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The severe traumatic brain injury in Austria: early rehabilitative treatment and outcome

Overview of attention for article published in Journal of Trauma Management & Outcomes, March 2016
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Mentioned by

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1 tweeter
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1 Google+ user

Citations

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8 Dimensions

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35 Mendeley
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Title
The severe traumatic brain injury in Austria: early rehabilitative treatment and outcome
Published in
Journal of Trauma Management & Outcomes, March 2016
DOI 10.1186/s13032-016-0035-8
Pubmed ID
Authors

Emanuel Steiner, Monika Murg-Argeny, Heinz Steltzer

Abstract

Severe traumatic brain injury (TBI) is a great economical and logistic problem in the health care system which reduces the quality of life and productivity of the patient. The purpose of this study is to evaluate the outcome of patients after severe brain trauma according to the course of their rehabilitation. Patients with TBI were divided into three groups. Group A; after early rehabilitation (n = 16), B; following a standard rehabilitation procedure after work accidents (n = 34) and C; undergone standard rehabilitation procedure after accidents at home (n = 12). Glasgow Coma Scale (GCS), Post traumatic amnesia (PTA) during acute care, Glasgow Outcome Scale Extended (GOSE) and Functional Independence Measurement (FIM) were measured before and after rehabilitation. Long-term outcomes (12 months post injury) were measured with the Community Integration Questionnaire (CIQ). Group A showed a significantly shorter time span from hospital admission until rehabilitation center admission than B and C (p < 0.001). PTA was significantly lower in group B than in group A (p = 0.038). GOSE of patients within group C was significantly lower (p = 0.004) at hospital discharge. FIM was significantly higher in B (p = 0.005) at the time of admission to rehabilitation center. At the time of discharge FIM showed no significant differences between the groups. CIQ showed a trend to improving scores in group A. Despite the similar level of severity of TBI and outcome prognosis group A showed the best rehabilitation effect and long-term outcome.

Twitter Demographics

The data shown below were collected from the profile of 1 tweeter who shared this research output. Click here to find out more about how the information was compiled.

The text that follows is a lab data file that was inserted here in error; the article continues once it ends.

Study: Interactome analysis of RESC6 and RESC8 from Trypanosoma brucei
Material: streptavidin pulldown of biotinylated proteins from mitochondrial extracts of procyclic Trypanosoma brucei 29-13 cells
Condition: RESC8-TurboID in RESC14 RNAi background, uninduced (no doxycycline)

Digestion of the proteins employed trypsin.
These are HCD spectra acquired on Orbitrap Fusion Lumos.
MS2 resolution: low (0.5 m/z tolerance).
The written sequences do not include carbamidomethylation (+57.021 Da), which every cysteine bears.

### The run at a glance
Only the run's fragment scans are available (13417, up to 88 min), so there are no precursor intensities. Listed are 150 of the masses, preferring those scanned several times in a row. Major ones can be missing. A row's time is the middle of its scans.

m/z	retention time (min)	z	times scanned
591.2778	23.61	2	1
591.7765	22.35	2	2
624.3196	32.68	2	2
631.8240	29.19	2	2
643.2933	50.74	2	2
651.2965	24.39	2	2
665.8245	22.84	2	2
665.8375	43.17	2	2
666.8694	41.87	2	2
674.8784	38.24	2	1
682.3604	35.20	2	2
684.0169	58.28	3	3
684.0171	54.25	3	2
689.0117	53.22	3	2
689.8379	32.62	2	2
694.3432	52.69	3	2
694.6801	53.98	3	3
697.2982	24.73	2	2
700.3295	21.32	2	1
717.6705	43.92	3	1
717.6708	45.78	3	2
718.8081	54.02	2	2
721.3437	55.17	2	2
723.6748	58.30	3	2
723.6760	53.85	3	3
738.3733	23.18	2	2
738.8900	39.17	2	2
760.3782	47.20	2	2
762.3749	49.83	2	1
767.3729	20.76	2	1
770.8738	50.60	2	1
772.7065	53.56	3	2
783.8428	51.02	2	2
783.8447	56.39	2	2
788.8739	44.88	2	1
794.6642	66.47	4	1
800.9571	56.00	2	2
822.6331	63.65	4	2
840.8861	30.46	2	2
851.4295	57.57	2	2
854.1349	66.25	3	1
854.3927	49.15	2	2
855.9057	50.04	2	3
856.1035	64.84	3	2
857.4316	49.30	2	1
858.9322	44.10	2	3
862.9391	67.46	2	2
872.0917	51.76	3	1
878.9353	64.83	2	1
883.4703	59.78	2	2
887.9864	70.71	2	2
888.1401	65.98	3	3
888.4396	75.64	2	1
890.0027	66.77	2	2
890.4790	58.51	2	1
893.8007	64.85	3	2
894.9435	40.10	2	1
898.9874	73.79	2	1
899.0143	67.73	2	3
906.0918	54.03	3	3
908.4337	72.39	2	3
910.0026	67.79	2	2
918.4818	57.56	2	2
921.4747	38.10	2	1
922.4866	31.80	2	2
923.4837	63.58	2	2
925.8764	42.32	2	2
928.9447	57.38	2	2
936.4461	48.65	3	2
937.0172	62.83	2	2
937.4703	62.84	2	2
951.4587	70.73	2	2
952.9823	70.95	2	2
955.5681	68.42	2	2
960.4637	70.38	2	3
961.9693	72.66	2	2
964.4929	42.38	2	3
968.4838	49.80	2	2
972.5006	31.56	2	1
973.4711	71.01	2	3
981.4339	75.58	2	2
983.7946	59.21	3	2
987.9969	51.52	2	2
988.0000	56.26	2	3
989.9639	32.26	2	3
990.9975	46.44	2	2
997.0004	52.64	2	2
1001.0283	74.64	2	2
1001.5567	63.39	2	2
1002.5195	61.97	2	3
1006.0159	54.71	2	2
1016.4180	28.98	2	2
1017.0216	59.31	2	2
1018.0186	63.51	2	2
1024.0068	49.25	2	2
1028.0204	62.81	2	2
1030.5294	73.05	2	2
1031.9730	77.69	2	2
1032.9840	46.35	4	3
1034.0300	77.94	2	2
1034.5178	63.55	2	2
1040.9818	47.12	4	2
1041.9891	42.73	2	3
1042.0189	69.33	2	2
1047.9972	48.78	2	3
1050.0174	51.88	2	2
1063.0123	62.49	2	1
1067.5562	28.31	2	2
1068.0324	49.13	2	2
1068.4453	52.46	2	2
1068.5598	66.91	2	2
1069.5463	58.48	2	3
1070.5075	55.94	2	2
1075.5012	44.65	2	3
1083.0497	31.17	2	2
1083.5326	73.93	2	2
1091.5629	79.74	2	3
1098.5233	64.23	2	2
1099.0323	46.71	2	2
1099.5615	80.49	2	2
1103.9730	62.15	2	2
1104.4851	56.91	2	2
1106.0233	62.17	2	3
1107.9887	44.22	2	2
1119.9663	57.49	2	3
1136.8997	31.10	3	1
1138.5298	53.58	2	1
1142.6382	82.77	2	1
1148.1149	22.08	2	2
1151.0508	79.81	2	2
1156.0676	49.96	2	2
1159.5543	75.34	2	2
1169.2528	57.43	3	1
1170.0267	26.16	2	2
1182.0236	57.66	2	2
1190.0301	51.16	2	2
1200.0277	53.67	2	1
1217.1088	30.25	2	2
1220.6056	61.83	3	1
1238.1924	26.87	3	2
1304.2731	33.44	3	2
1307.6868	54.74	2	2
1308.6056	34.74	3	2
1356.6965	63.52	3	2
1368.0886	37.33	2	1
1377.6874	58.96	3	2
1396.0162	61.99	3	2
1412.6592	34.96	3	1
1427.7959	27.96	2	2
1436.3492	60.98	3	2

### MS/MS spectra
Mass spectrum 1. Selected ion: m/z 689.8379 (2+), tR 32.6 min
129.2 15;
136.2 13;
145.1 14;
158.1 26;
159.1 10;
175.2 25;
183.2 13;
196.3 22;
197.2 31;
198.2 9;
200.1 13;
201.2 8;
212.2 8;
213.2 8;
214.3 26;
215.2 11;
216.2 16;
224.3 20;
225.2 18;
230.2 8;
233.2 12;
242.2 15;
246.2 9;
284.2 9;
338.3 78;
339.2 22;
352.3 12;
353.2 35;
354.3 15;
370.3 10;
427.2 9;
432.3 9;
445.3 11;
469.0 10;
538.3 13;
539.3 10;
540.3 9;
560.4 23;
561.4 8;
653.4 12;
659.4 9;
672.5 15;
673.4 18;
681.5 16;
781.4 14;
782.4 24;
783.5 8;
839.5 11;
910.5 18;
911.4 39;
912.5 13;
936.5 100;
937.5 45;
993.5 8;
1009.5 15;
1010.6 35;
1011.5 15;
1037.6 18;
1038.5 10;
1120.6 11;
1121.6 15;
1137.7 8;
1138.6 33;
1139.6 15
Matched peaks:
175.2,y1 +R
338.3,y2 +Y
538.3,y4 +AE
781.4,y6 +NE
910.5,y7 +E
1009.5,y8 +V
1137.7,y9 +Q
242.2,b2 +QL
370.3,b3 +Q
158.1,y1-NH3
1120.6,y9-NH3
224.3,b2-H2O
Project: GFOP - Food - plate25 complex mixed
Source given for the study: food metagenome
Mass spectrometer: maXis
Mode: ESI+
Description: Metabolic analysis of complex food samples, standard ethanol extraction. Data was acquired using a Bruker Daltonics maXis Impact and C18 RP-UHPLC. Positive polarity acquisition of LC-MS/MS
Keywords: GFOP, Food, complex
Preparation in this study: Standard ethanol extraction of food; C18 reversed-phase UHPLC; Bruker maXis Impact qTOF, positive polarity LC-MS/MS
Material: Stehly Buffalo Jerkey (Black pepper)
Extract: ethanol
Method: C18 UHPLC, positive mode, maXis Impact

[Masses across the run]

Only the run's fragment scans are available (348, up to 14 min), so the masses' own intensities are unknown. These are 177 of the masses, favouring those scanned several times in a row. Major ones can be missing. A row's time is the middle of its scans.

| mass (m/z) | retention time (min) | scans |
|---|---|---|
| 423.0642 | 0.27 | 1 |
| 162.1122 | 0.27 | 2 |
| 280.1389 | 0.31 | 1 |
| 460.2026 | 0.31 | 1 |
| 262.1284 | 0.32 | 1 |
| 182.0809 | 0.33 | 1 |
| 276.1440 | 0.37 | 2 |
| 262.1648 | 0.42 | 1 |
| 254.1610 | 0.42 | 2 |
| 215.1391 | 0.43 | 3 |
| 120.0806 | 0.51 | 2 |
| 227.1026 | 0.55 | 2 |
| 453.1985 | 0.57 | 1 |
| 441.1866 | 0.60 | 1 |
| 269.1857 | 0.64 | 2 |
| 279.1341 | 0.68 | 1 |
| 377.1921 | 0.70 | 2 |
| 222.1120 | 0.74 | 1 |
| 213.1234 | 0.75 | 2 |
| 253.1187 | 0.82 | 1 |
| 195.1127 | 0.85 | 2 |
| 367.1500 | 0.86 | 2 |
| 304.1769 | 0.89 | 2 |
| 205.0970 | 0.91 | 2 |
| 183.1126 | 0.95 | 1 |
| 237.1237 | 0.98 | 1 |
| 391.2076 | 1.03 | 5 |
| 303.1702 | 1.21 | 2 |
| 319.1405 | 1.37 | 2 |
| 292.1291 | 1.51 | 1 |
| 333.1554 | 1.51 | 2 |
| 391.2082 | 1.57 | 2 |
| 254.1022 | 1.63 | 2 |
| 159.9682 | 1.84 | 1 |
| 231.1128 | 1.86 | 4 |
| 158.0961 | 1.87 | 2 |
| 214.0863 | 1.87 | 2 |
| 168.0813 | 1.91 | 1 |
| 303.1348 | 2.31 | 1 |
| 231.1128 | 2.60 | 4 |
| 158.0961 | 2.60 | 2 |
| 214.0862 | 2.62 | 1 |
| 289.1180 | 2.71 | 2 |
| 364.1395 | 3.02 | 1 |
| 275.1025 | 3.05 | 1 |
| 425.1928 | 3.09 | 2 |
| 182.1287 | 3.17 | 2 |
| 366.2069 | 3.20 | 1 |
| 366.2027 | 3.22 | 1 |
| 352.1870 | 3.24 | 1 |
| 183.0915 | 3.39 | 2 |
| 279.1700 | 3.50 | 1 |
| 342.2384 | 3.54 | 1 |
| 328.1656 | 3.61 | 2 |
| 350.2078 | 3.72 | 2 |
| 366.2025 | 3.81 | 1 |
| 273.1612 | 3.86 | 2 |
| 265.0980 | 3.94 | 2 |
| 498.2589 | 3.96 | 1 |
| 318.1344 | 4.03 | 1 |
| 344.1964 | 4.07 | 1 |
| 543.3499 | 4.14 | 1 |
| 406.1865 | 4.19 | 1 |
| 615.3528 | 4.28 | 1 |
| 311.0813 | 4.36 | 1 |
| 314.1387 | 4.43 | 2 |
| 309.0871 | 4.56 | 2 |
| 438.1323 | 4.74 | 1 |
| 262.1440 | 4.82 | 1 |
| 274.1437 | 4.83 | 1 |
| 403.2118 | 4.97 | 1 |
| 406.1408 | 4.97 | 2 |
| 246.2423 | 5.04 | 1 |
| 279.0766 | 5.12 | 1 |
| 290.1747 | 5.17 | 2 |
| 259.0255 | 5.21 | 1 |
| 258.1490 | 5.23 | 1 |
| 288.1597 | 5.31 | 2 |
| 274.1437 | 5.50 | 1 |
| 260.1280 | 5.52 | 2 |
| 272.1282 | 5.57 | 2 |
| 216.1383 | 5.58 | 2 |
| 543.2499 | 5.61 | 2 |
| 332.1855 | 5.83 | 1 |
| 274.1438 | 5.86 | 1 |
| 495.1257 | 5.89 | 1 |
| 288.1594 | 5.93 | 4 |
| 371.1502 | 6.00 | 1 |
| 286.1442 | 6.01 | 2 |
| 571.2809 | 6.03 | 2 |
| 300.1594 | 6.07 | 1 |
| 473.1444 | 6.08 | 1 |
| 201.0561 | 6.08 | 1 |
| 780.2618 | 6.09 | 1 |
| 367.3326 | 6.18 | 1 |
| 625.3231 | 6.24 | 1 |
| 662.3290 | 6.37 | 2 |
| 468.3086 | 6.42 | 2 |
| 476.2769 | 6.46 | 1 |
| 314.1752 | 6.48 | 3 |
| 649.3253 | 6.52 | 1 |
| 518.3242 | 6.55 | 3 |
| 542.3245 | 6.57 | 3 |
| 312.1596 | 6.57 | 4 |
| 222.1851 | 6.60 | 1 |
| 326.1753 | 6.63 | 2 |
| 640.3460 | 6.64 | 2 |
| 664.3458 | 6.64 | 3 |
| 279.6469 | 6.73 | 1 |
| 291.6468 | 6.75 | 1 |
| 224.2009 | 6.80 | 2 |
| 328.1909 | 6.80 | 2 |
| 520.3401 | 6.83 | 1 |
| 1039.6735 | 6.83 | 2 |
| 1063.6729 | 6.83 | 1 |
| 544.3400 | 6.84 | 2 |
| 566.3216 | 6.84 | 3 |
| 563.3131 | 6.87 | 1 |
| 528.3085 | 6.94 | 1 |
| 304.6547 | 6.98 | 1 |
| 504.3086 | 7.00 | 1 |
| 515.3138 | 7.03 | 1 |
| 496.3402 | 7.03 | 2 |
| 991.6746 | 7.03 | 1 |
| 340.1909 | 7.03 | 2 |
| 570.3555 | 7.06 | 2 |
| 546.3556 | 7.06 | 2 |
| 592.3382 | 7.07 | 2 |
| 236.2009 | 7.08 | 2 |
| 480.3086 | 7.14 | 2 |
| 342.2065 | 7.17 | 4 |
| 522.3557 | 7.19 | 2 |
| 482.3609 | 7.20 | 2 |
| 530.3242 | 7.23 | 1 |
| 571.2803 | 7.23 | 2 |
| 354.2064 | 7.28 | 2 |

Mendeley readers

The data shown below were compiled from readership statistics for 35 Mendeley readers of this research output. Click here to see the associated Mendeley record.

Geographical breakdown

Country Count As %
Unknown 35 100%

Demographic breakdown

Readers by professional status Count As %
Student > Master 6 17%
Other 5 14%
Student > Doctoral Student 5 14%
Student > Bachelor 4 11%
Researcher 4 11%
Other 10 29%
Unknown 1 3%
Readers by discipline Count As %
Medicine and Dentistry 16 46%
Nursing and Health Professions 7 20%
Neuroscience 5 14%
Computer Science 1 3%
Business, Management and Accounting 1 3%
Other 4 11%
Unknown 1 3%

Attention Score in Context

This research output has an Altmetric Attention Score of 2. This is our high-level measure of the quality and quantity of online attention that it has received. This Attention Score, as well as the ranking and number of research outputs shown below, was calculated when the research output was last mentioned on 01 November 2016.
All research outputs
#9,587,438
of 15,640,884 outputs
Outputs from Journal of Trauma Management & Outcomes
#27
of 52 outputs
Outputs of similar age
#138,071
of 266,990 outputs
Outputs of similar age from Journal of Trauma Management & Outcomes
#1
of 1 outputs
Altmetric has tracked 15,640,884 research outputs across all sources so far. This one is in the 36th percentile – i.e., 36% of other outputs scored the same or lower than it.
So far Altmetric has tracked 52 research outputs from this source. They receive a mean Attention Score of 3.2. This one is in the 44th percentile – i.e., 44% of its peers scored the same or lower than it.
Older research outputs will score higher simply because they've had more time to accumulate mentions. To account for age we can compare this Altmetric Attention Score to the 266,990 tracked outputs that were published within six weeks on either side of this one in any source. This one is in the 44th percentile – i.e., 44% of its contemporaries scored the same or lower than it.
We're also able to compare this research output to 1 others from the same source and published within six weeks on either side of this one. This one has scored higher than all of them